Harris Teeter Groundbreaking is Followed by Contract Revision

March 26, 2014 6:45 PM0 comments
CEREMONIALLY BREAKING GROUND on the $100 million Harris Teeter development project on the old post office parking lot Monday morning were a collection of City officials, including Mayor David Tarter and City Manager Wyatt Shields, the Rushmark development team mugging it in a photo op while cameras snapped Monday morning. The project is expected to be completed in roughly two years. (Photo: News-Press)

CEREMONIALLY BREAKING GROUND on the $100 million Harris Teeter development project on the old post office parking lot Monday morning were a collection of City officials, including Mayor David Tarter and City Manager Wyatt Shields, the Rushmark development team mugging it in a photo op while cameras snapped Monday morning. The project is expected to be completed in roughly two years. (Photo: News-Press)

In a bizarre turn of events this Monday, the fanfare that accompanied the symbolic groundbreaking for the long-time-coming Harris Teeter project on a brisk but sunny morning at the W. Broad Street site was contrasted to a late-night somber appearance of the project’s chief developer before the Falls Church City Council as a last-minute substantive change in the company’s contract to buy City-owned land as part of the deal had to be ratified by the Council.

Rushmark Properties’ Patrick Kearney, who was the buoyant master of ceremonies at the morning event, introducing the mayor, the city manager and dignitaries of the City and his development team, came to the Council that night in a black trench coat to apologize profusely for what he said happened that day when he took the terms of the deal to his banker and was told that the bank would not agree to a clause of the contract that calls for the City property to revert back to the City should the project not get completed.

The odd development required a snap decision from the Council, and Kearney hoped to make that easier for them by throwing in $100,000 for their trouble. The entire project, including the $1.4 million in annual net tax revenues projected to come to the City coffers, was suddenly in the balance. Vice Mayor David Snyder told his Council colleagues tersely, “If we don’t vote ‘yes’ on this, the whole project will be off.”

The vote was 7-0 to agree to the modification that included a commitment to close on the land the same time as Rushmark closes on its bank loan. There was very little discussion, except for a scolding of Kearney, who’d said he was willing to “accept the blame” for the last minute modification requirement. “I never should have agreed” to the contract term needing changing, Kearney said.

After the vote, he quickly exited the building.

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RUSHMARK PRESIDENT Patrick Kearney (standing, right) came to the F.C. City Council meeting late Monday night to accept blame for a needed change in the terms of the sale of City-owned land on the site of his huge Harris Teeter development. That same morning, he’d led a celebratory groundbreaking of the project, where most of the Council members were present. (Photo: News-Press)

His mood was so different than when all the the happy glad-handing was going on in the morning. A tent was set up where the post boxes used to be on the old post office parking lot, and a portable generator was set up to keep the coffee hot.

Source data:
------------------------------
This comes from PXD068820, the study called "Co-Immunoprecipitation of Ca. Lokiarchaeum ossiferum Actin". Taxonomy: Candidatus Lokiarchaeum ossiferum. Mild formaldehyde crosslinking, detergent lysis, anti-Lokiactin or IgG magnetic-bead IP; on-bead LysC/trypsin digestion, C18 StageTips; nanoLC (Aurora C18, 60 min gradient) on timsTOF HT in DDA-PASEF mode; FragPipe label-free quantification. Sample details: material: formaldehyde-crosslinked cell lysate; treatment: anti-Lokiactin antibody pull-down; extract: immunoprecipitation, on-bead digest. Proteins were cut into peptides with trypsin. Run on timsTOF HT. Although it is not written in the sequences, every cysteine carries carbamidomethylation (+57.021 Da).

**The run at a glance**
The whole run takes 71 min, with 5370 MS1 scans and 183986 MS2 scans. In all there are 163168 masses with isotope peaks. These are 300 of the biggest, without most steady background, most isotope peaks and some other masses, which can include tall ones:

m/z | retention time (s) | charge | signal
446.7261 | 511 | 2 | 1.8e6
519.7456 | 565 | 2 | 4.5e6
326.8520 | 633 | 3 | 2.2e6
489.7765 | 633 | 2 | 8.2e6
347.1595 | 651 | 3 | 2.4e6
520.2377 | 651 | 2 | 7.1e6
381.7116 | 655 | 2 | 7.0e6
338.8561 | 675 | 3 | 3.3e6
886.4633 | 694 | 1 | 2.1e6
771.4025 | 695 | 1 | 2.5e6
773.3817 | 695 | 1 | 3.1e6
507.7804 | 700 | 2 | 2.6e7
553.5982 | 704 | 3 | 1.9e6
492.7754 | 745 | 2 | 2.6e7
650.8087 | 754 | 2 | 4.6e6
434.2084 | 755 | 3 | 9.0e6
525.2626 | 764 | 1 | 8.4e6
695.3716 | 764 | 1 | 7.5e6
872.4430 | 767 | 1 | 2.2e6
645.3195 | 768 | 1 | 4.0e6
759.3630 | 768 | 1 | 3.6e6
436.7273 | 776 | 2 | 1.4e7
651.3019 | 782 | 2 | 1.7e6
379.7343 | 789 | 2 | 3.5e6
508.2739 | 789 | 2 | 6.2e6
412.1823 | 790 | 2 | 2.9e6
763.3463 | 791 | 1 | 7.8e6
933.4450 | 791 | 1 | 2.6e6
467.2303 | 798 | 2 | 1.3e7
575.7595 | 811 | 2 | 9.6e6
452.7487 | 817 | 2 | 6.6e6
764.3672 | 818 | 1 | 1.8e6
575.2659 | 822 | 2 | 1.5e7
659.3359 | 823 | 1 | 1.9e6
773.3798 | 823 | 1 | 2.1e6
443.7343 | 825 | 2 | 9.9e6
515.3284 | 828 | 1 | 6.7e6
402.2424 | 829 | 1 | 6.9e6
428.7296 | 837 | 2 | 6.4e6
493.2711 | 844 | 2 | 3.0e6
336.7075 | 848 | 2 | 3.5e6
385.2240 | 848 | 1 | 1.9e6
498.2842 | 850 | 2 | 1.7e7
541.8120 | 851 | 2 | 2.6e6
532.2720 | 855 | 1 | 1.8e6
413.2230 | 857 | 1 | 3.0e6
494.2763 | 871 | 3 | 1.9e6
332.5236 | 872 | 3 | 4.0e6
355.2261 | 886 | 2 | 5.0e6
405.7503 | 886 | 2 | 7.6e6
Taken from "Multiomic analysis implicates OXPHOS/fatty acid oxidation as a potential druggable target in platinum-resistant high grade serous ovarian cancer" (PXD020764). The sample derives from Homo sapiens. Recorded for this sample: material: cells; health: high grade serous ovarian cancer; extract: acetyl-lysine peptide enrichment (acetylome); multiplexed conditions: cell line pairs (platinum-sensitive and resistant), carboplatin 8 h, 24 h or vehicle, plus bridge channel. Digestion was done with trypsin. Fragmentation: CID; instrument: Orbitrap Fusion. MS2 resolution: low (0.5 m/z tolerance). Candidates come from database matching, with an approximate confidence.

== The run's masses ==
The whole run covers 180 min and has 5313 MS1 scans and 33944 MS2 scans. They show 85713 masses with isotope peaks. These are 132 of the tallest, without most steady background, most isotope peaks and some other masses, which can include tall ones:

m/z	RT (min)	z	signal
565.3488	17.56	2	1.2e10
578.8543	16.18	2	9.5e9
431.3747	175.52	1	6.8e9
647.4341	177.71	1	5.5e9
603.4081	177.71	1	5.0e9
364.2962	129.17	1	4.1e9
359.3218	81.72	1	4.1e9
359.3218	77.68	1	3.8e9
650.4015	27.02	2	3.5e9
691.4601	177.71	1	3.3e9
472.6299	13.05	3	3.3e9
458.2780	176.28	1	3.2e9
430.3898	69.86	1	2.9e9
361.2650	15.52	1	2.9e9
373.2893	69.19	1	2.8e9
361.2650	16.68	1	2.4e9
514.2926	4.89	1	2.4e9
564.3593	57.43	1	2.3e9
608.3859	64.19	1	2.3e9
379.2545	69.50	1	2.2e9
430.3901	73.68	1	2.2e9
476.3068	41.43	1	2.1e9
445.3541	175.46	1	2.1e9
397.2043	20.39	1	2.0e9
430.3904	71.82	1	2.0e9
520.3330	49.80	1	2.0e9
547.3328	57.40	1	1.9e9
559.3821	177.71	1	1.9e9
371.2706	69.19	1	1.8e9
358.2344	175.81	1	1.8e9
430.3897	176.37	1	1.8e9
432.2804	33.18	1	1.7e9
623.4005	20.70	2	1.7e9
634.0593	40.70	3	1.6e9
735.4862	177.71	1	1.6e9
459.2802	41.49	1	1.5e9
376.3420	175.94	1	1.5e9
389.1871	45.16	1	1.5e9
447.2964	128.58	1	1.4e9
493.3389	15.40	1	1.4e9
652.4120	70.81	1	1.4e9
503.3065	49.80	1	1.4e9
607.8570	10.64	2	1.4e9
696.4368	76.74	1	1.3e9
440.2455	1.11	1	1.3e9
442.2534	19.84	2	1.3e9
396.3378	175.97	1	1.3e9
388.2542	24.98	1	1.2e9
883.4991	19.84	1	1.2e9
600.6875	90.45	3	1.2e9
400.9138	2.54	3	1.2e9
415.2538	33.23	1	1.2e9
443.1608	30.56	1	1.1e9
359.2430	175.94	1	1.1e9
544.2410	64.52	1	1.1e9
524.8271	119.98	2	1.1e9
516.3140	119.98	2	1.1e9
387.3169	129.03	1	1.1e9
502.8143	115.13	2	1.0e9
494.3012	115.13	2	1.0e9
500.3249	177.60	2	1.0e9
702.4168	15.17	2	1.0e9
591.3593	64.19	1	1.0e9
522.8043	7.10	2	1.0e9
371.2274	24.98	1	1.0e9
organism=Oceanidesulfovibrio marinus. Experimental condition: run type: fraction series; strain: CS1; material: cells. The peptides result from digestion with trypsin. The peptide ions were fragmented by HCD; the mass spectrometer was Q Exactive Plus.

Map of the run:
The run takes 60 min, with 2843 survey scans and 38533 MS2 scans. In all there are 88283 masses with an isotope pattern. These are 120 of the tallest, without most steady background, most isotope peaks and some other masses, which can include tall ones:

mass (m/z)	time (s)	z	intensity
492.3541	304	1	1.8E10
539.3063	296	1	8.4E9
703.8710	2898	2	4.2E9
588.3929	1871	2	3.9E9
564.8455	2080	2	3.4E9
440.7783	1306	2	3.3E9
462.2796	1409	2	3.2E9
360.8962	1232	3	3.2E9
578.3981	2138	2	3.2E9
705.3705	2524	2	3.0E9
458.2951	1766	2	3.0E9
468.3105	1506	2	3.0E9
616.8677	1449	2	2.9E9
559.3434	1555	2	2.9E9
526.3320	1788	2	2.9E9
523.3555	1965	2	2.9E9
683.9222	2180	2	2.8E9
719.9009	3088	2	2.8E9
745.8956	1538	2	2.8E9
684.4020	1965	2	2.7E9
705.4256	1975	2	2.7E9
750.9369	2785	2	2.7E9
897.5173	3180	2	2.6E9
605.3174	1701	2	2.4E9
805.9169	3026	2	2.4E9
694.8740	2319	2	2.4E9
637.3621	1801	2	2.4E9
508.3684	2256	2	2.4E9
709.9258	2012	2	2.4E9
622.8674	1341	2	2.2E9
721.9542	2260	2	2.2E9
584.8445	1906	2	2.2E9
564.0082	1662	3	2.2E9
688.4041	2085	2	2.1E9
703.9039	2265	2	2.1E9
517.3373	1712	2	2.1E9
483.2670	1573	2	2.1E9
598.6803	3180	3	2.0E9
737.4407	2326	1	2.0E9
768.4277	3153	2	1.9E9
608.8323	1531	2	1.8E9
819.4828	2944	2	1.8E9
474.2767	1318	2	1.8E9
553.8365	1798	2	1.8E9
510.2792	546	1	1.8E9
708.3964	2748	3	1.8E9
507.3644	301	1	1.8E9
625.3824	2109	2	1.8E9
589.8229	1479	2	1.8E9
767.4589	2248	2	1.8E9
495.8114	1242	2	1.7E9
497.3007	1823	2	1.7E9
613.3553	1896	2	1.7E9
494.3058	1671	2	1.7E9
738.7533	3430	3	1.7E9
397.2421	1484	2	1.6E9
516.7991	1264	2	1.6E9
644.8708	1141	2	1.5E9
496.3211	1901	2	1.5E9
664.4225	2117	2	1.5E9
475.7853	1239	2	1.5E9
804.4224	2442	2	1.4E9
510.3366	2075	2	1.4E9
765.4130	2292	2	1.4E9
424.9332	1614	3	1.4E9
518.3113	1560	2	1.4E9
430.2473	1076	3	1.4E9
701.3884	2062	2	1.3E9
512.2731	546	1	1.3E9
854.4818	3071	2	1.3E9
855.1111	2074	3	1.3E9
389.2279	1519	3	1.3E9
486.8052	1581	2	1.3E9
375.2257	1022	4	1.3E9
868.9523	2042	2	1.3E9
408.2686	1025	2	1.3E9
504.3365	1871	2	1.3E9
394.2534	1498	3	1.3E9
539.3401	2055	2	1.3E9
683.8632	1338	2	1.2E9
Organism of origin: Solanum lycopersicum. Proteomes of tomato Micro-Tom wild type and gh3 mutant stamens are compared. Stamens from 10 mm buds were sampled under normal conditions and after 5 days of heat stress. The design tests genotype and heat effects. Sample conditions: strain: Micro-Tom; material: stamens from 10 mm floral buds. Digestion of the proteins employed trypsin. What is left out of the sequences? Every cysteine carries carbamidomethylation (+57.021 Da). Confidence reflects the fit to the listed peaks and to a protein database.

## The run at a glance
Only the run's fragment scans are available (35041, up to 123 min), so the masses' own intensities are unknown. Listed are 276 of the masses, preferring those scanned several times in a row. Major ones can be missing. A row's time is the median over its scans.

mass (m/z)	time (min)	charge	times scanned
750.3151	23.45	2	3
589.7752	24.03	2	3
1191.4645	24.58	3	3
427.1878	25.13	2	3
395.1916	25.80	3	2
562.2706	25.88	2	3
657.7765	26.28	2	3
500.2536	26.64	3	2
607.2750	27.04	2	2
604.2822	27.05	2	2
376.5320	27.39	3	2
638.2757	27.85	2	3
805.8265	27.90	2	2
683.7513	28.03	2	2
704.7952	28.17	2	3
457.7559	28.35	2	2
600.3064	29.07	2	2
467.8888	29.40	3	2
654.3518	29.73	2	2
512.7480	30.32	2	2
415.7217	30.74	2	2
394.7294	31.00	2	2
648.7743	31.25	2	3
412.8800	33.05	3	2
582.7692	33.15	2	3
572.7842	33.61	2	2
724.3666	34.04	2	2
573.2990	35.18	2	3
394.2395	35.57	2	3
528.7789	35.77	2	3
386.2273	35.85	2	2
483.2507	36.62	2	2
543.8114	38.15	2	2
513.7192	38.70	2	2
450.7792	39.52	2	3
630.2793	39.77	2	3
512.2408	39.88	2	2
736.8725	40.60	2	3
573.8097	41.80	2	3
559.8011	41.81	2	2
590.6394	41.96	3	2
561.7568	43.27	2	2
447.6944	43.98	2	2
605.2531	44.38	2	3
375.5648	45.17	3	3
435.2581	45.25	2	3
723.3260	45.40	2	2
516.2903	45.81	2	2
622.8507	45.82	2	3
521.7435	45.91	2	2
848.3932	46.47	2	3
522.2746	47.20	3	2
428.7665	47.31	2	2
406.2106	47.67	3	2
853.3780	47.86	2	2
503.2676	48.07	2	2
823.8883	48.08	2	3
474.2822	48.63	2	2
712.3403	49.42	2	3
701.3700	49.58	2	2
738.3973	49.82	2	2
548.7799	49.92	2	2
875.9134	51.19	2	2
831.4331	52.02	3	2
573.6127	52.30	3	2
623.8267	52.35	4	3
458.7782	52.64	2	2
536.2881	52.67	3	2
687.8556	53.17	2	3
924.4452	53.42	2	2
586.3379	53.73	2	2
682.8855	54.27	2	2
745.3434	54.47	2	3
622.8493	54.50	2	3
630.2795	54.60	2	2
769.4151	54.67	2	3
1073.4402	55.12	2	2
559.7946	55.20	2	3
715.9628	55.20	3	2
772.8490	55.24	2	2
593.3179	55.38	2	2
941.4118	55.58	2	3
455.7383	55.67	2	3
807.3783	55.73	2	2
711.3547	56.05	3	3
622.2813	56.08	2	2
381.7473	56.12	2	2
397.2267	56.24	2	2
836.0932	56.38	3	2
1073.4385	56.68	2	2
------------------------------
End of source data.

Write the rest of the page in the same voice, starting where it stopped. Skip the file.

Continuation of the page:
After a lot of schmoozing, everyone took seats inside the tent to hail the upcoming development that will kick off with the demolition of the old post office building and the 40-year site of Anthony’s Restaurant within days.

In two years or so, on the site will be a 60,000-square foot mega-Harris Teeter that will be the chain’s largest in the region, with 286 residential rental units above, and additional 3,000 square feet of retail, and three levels of underground parking.

Invited by Kearney to make brief remarks were Mayor David Tarter and City Manager Wyatt Shields. Members of the City Council, Planning Commission and Economic Development Commission were on hand and invited to stand for applause. Recognized for their willingness to engage with Rushmark in its development planning were members of the Winter Hill Neighborhood Association with residences right behind the project.

“This is a great morning for the City of Falls Church,” Shields said, citing the projected $1.4 million in annual tax revenues coming to the City, the $2 million gift to the city schools that was offered, $100 million in investment in the project, itself, and the fact that it will serve as a “catalyst for further economic development.”

Mayor Tarter said the project “will make for a more vibrant downtown as all the cars you now see driving by will stop and shop here.” He said the project is the first with the City’s new 20 foot setback policy, making for a more walkable access, and added that about half the City, with its 2.2 square miles, will be within walking distance of the Harris Teeter.

Shields, Tarter and many dignitaries present, both on the City and the developer side of the project, when moved behind a prepared mound of soft dirt, donned hard hats and shovels, and on the count of three lifted and tossed the soil as cameras snapped.

A virtually identical event has been set for Tuesday, April 8, at the site of the Reserve at Tinner Hill four blocks away. With the old Saab dealership and Midas shop having vacated the site, some demolition and preparations of the site have already been underway.

Like the Rushmark development, Lincoln’s Reserve at Tinner Hill is slated to be ready for occupancy by June 2016.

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